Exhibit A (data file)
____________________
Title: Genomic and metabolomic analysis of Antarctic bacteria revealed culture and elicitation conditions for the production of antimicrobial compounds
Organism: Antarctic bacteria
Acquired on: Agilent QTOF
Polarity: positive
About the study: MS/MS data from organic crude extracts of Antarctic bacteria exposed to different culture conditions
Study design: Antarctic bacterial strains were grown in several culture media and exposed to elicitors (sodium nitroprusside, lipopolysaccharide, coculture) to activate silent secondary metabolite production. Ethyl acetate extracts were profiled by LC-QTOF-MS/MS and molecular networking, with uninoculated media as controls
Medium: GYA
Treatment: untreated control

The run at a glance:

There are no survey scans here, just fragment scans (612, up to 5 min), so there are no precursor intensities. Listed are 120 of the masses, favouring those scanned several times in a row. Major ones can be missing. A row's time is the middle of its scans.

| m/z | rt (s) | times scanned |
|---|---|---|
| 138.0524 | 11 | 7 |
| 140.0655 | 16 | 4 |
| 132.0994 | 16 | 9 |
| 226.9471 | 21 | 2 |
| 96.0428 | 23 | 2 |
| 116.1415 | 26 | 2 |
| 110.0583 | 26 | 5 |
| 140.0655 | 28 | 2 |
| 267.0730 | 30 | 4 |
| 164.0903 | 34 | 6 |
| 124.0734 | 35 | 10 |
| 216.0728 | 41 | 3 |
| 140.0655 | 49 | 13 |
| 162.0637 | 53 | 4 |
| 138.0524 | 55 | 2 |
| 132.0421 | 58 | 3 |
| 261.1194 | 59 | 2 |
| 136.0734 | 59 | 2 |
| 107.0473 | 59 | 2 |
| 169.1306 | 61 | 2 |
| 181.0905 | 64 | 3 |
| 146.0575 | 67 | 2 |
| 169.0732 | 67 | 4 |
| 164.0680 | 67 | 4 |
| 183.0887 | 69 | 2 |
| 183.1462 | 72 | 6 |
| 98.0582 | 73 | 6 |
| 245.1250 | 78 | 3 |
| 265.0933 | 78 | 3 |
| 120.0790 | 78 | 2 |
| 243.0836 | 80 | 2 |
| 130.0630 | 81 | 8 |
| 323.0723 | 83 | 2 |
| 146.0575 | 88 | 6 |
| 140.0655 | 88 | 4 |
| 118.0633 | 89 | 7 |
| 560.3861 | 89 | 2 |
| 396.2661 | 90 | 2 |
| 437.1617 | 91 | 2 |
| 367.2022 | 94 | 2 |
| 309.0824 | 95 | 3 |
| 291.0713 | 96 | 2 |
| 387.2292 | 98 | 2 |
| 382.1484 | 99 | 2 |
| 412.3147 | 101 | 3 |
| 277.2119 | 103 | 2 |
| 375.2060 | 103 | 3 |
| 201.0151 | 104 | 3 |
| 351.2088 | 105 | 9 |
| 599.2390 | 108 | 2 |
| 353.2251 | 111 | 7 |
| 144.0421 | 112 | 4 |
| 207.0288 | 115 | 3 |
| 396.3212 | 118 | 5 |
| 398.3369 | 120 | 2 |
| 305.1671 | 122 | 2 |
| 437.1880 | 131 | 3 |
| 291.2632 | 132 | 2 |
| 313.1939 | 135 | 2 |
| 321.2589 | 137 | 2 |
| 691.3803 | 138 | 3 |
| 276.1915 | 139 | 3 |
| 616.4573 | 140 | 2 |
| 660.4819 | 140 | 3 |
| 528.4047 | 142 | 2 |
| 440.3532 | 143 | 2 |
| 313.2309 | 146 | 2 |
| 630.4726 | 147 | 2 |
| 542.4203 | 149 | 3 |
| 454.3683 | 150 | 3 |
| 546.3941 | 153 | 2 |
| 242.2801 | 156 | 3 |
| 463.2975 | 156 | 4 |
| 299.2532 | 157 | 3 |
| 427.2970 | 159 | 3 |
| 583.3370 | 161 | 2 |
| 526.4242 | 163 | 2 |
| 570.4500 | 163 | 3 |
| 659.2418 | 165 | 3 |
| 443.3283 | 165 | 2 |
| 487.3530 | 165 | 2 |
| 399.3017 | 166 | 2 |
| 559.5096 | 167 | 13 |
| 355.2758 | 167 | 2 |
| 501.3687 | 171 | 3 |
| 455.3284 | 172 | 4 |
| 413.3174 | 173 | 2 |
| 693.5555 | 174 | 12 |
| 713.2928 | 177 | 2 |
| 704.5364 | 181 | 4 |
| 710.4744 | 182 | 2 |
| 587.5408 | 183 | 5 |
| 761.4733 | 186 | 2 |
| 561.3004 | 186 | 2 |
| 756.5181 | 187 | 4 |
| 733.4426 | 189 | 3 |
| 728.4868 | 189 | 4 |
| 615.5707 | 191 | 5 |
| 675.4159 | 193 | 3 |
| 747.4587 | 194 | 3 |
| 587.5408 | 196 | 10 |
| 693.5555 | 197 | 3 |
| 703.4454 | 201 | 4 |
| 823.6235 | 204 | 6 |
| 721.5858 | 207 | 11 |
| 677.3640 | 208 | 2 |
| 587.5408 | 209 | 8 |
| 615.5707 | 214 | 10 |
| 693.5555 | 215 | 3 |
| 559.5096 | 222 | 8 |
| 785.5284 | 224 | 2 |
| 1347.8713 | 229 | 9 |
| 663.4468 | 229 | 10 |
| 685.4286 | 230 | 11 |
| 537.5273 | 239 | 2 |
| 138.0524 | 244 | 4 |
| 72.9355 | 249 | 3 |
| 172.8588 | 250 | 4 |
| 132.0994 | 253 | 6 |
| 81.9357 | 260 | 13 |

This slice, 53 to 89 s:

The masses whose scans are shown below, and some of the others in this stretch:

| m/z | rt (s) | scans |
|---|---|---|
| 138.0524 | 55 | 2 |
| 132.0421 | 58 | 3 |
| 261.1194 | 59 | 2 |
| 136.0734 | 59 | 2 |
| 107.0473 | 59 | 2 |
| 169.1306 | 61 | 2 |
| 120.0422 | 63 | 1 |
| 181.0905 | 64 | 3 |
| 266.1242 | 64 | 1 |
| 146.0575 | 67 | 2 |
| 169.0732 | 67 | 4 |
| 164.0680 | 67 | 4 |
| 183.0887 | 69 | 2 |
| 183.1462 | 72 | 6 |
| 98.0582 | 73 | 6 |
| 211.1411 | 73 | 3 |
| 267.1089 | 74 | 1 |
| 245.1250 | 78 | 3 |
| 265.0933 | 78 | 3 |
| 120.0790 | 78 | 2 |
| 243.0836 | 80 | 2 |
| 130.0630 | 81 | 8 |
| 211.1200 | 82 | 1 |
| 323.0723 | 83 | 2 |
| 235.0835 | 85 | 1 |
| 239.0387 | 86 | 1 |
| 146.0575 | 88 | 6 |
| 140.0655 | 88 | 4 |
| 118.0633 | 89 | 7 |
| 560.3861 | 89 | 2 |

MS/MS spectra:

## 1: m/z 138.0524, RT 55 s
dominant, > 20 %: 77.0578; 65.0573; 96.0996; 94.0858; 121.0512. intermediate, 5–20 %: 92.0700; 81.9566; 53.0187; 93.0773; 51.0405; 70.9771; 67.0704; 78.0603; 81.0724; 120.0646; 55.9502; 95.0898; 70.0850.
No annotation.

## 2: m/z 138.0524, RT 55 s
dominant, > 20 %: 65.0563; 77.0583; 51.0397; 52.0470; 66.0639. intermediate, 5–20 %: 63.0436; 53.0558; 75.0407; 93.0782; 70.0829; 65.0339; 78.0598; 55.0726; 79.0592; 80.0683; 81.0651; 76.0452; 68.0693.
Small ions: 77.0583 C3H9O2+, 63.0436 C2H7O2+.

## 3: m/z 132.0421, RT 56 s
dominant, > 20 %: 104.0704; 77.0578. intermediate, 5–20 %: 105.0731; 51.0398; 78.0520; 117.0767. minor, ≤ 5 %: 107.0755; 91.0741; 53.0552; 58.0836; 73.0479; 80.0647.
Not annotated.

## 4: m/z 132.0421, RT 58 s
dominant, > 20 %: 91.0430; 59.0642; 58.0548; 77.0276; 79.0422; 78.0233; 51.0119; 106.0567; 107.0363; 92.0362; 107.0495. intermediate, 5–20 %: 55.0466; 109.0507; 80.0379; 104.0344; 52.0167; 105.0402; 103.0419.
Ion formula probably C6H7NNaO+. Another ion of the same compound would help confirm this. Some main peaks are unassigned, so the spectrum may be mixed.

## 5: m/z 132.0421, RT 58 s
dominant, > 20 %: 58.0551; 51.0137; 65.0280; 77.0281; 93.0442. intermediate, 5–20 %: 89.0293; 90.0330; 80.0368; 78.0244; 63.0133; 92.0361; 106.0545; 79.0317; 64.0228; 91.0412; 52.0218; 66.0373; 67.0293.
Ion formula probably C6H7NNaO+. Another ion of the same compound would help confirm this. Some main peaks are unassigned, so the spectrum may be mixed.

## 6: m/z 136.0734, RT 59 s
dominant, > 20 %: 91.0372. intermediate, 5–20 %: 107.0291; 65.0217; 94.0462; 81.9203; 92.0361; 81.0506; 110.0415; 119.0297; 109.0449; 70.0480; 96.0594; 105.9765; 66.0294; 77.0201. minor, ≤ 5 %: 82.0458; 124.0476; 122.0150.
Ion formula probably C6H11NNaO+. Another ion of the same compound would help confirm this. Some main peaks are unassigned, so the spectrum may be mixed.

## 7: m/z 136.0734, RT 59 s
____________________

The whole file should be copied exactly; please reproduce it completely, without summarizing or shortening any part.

Title: Genomic and metabolomic analysis of Antarctic bacteria revealed culture and elicitation conditions for the production of antimicrobial compounds
Organism: Antarctic bacteria
Acquired on: Agilent QTOF
Polarity: positive
About the study: MS/MS data from organic crude extracts of Antarctic bacteria exposed to different culture conditions
Study design: Antarctic bacterial strains were grown in several culture media and exposed to elicitors (sodium nitroprusside, lipopolysaccharide, coculture) to activate silent secondary metabolite production. Ethyl acetate extracts were profiled by LC-QTOF-MS/MS and molecular networking, with uninoculated media as controls
Medium: GYA
Treatment: untreated control

The run at a glance:

There are no survey scans here, just fragment scans (612, up to 5 min), so there are no precursor intensities. Listed are 120 of the masses, favouring those scanned several times in a row. Major ones can be missing. A row's time is the middle of its scans.

| m/z | rt (s) | times scanned |
|---|---|---|
| 138.0524 | 11 | 7 |
| 140.0655 | 16 | 4 |
| 132.0994 | 16 | 9 |
| 226.9471 | 21 | 2 |
| 96.0428 | 23 | 2 |
| 116.1415 | 26 | 2 |
| 110.0583 | 26 | 5 |
| 140.0655 | 28 | 2 |
| 267.0730 | 30 | 4 |
| 164.0903 | 34 | 6 |
| 124.0734 | 35 | 10 |
| 216.0728 | 41 | 3 |
| 140.0655 | 49 | 13 |
| 162.0637 | 53 | 4 |
| 138.0524 | 55 | 2 |
| 132.0421 | 58 | 3 |
| 261.1194 | 59 | 2 |
| 136.0734 | 59 | 2 |
| 107.0473 | 59 | 2 |
| 169.1306 | 61 | 2 |
| 181.0905 | 64 | 3 |
| 146.0575 | 67 | 2 |
| 169.0732 | 67 | 4 |
| 164.0680 | 67 | 4 |
| 183.0887 | 69 | 2 |
| 183.1462 | 72 | 6 |
| 98.0582 | 73 | 6 |
| 245.1250 | 78 | 3 |
| 265.0933 | 78 | 3 |
| 120.0790 | 78 | 2 |
| 243.0836 | 80 | 2 |
| 130.0630 | 81 | 8 |
| 323.0723 | 83 | 2 |
| 146.0575 | 88 | 6 |
| 140.0655 | 88 | 4 |
| 118.0633 | 89 | 7 |
| 560.3861 | 89 | 2 |
| 396.2661 | 90 | 2 |
| 437.1617 | 91 | 2 |
| 367.2022 | 94 | 2 |
| 309.0824 | 95 | 3 |
| 291.0713 | 96 | 2 |
| 387.2292 | 98 | 2 |
| 382.1484 | 99 | 2 |
| 412.3147 | 101 | 3 |
| 277.2119 | 103 | 2 |
| 375.2060 | 103 | 3 |
| 201.0151 | 104 | 3 |
| 351.2088 | 105 | 9 |
| 599.2390 | 108 | 2 |
| 353.2251 | 111 | 7 |
| 144.0421 | 112 | 4 |
| 207.0288 | 115 | 3 |
| 396.3212 | 118 | 5 |
| 398.3369 | 120 | 2 |
| 305.1671 | 122 | 2 |
| 437.1880 | 131 | 3 |
| 291.2632 | 132 | 2 |
| 313.1939 | 135 | 2 |
| 321.2589 | 137 | 2 |
| 691.3803 | 138 | 3 |
| 276.1915 | 139 | 3 |
| 616.4573 | 140 | 2 |
| 660.4819 | 140 | 3 |
| 528.4047 | 142 | 2 |
| 440.3532 | 143 | 2 |
| 313.2309 | 146 | 2 |
| 630.4726 | 147 | 2 |
| 542.4203 | 149 | 3 |
| 454.3683 | 150 | 3 |
| 546.3941 | 153 | 2 |
| 242.2801 | 156 | 3 |
| 463.2975 | 156 | 4 |
| 299.2532 | 157 | 3 |
| 427.2970 | 159 | 3 |
| 583.3370 | 161 | 2 |
| 526.4242 | 163 | 2 |
| 570.4500 | 163 | 3 |
| 659.2418 | 165 | 3 |
| 443.3283 | 165 | 2 |
| 487.3530 | 165 | 2 |
| 399.3017 | 166 | 2 |
| 559.5096 | 167 | 13 |
| 355.2758 | 167 | 2 |
| 501.3687 | 171 | 3 |
| 455.3284 | 172 | 4 |
| 413.3174 | 173 | 2 |
| 693.5555 | 174 | 12 |
| 713.2928 | 177 | 2 |
| 704.5364 | 181 | 4 |
| 710.4744 | 182 | 2 |
| 587.5408 | 183 | 5 |
| 761.4733 | 186 | 2 |
| 561.3004 | 186 | 2 |
| 756.5181 | 187 | 4 |
| 733.4426 | 189 | 3 |
| 728.4868 | 189 | 4 |
| 615.5707 | 191 | 5 |
| 675.4159 | 193 | 3 |
| 747.4587 | 194 | 3 |
| 587.5408 | 196 | 10 |
| 693.5555 | 197 | 3 |
| 703.4454 | 201 | 4 |
| 823.6235 | 204 | 6 |
| 721.5858 | 207 | 11 |
| 677.3640 | 208 | 2 |
| 587.5408 | 209 | 8 |
| 615.5707 | 214 | 10 |
| 693.5555 | 215 | 3 |
| 559.5096 | 222 | 8 |
| 785.5284 | 224 | 2 |
| 1347.8713 | 229 | 9 |
| 663.4468 | 229 | 10 |
| 685.4286 | 230 | 11 |
| 537.5273 | 239 | 2 |
| 138.0524 | 244 | 4 |
| 72.9355 | 249 | 3 |
| 172.8588 | 250 | 4 |
| 132.0994 | 253 | 6 |
| 81.9357 | 260 | 13 |

This slice, 53 to 89 s:

The masses whose scans are shown below, and some of the others in this stretch:

| m/z | rt (s) | scans |
|---|---|---|
| 138.0524 | 55 | 2 |
| 132.0421 | 58 | 3 |
| 261.1194 | 59 | 2 |
| 136.0734 | 59 | 2 |
| 107.0473 | 59 | 2 |
| 169.1306 | 61 | 2 |
| 120.0422 | 63 | 1 |
| 181.0905 | 64 | 3 |
| 266.1242 | 64 | 1 |
| 146.0575 | 67 | 2 |
| 169.0732 | 67 | 4 |
| 164.0680 | 67 | 4 |
| 183.0887 | 69 | 2 |
| 183.1462 | 72 | 6 |
| 98.0582 | 73 | 6 |
| 211.1411 | 73 | 3 |
| 267.1089 | 74 | 1 |
| 245.1250 | 78 | 3 |
| 265.0933 | 78 | 3 |
| 120.0790 | 78 | 2 |
| 243.0836 | 80 | 2 |
| 130.0630 | 81 | 8 |
| 211.1200 | 82 | 1 |
| 323.0723 | 83 | 2 |
| 235.0835 | 85 | 1 |
| 239.0387 | 86 | 1 |
| 146.0575 | 88 | 6 |
| 140.0655 | 88 | 4 |
| 118.0633 | 89 | 7 |
| 560.3861 | 89 | 2 |

MS/MS spectra:

## 1: m/z 138.0524, RT 55 s
dominant, > 20 %: 77.0578; 65.0573; 96.0996; 94.0858; 121.0512. intermediate, 5–20 %: 92.0700; 81.9566; 53.0187; 93.0773; 51.0405; 70.9771; 67.0704; 78.0603; 81.0724; 120.0646; 55.9502; 95.0898; 70.0850.
No annotation.

## 2: m/z 138.0524, RT 55 s
dominant, > 20 %: 65.0563; 77.0583; 51.0397; 52.0470; 66.0639. intermediate, 5–20 %: 63.0436; 53.0558; 75.0407; 93.0782; 70.0829; 65.0339; 78.0598; 55.0726; 79.0592; 80.0683; 81.0651; 76.0452; 68.0693.
Small ions: 77.0583 C3H9O2+, 63.0436 C2H7O2+.

## 3: m/z 132.0421, RT 56 s
dominant, > 20 %: 104.0704; 77.0578. intermediate, 5–20 %: 105.0731; 51.0398; 78.0520; 117.0767. minor, ≤ 5 %: 107.0755; 91.0741; 53.0552; 58.0836; 73.0479; 80.0647.
Not annotated.

## 4: m/z 132.0421, RT 58 s
dominant, > 20 %: 91.0430; 59.0642; 58.0548; 77.0276; 79.0422; 78.0233; 51.0119; 106.0567; 107.0363; 92.0362; 107.0495. intermediate, 5–20 %: 55.0466; 109.0507; 80.0379; 104.0344; 52.0167; 105.0402; 103.0419.
Ion formula probably C6H7NNaO+. Another ion of the same compound would help confirm this. Some main peaks are unassigned, so the spectrum may be mixed.

## 5: m/z 132.0421, RT 58 s
dominant, > 20 %: 58.0551; 51.0137; 65.0280; 77.0281; 93.0442. intermediate, 5–20 %: 89.0293; 90.0330; 80.0368; 78.0244; 63.0133; 92.0361; 106.0545; 79.0317; 64.0228; 91.0412; 52.0218; 66.0373; 67.0293.
Ion formula probably C6H7NNaO+. Another ion of the same compound would help confirm this. Some main peaks are unassigned, so the spectrum may be mixed.

## 6: m/z 136.0734, RT 59 s
dominant, > 20 %: 91.0372. intermediate, 5–20 %: 107.0291; 65.0217; 94.0462; 81.9203; 92.0361; 81.0506; 110.0415; 119.0297; 109.0449; 70.0480; 96.0594; 105.9765; 66.0294; 77.0201. minor, ≤ 5 %: 82.0458; 124.0476; 122.0150.
Ion formula probably C6H11NNaO+. Another ion of the same compound would help confirm this. Some main peaks are unassigned, so the spectrum may be mixed.

## 7: m/z 136.0734, RT 59 s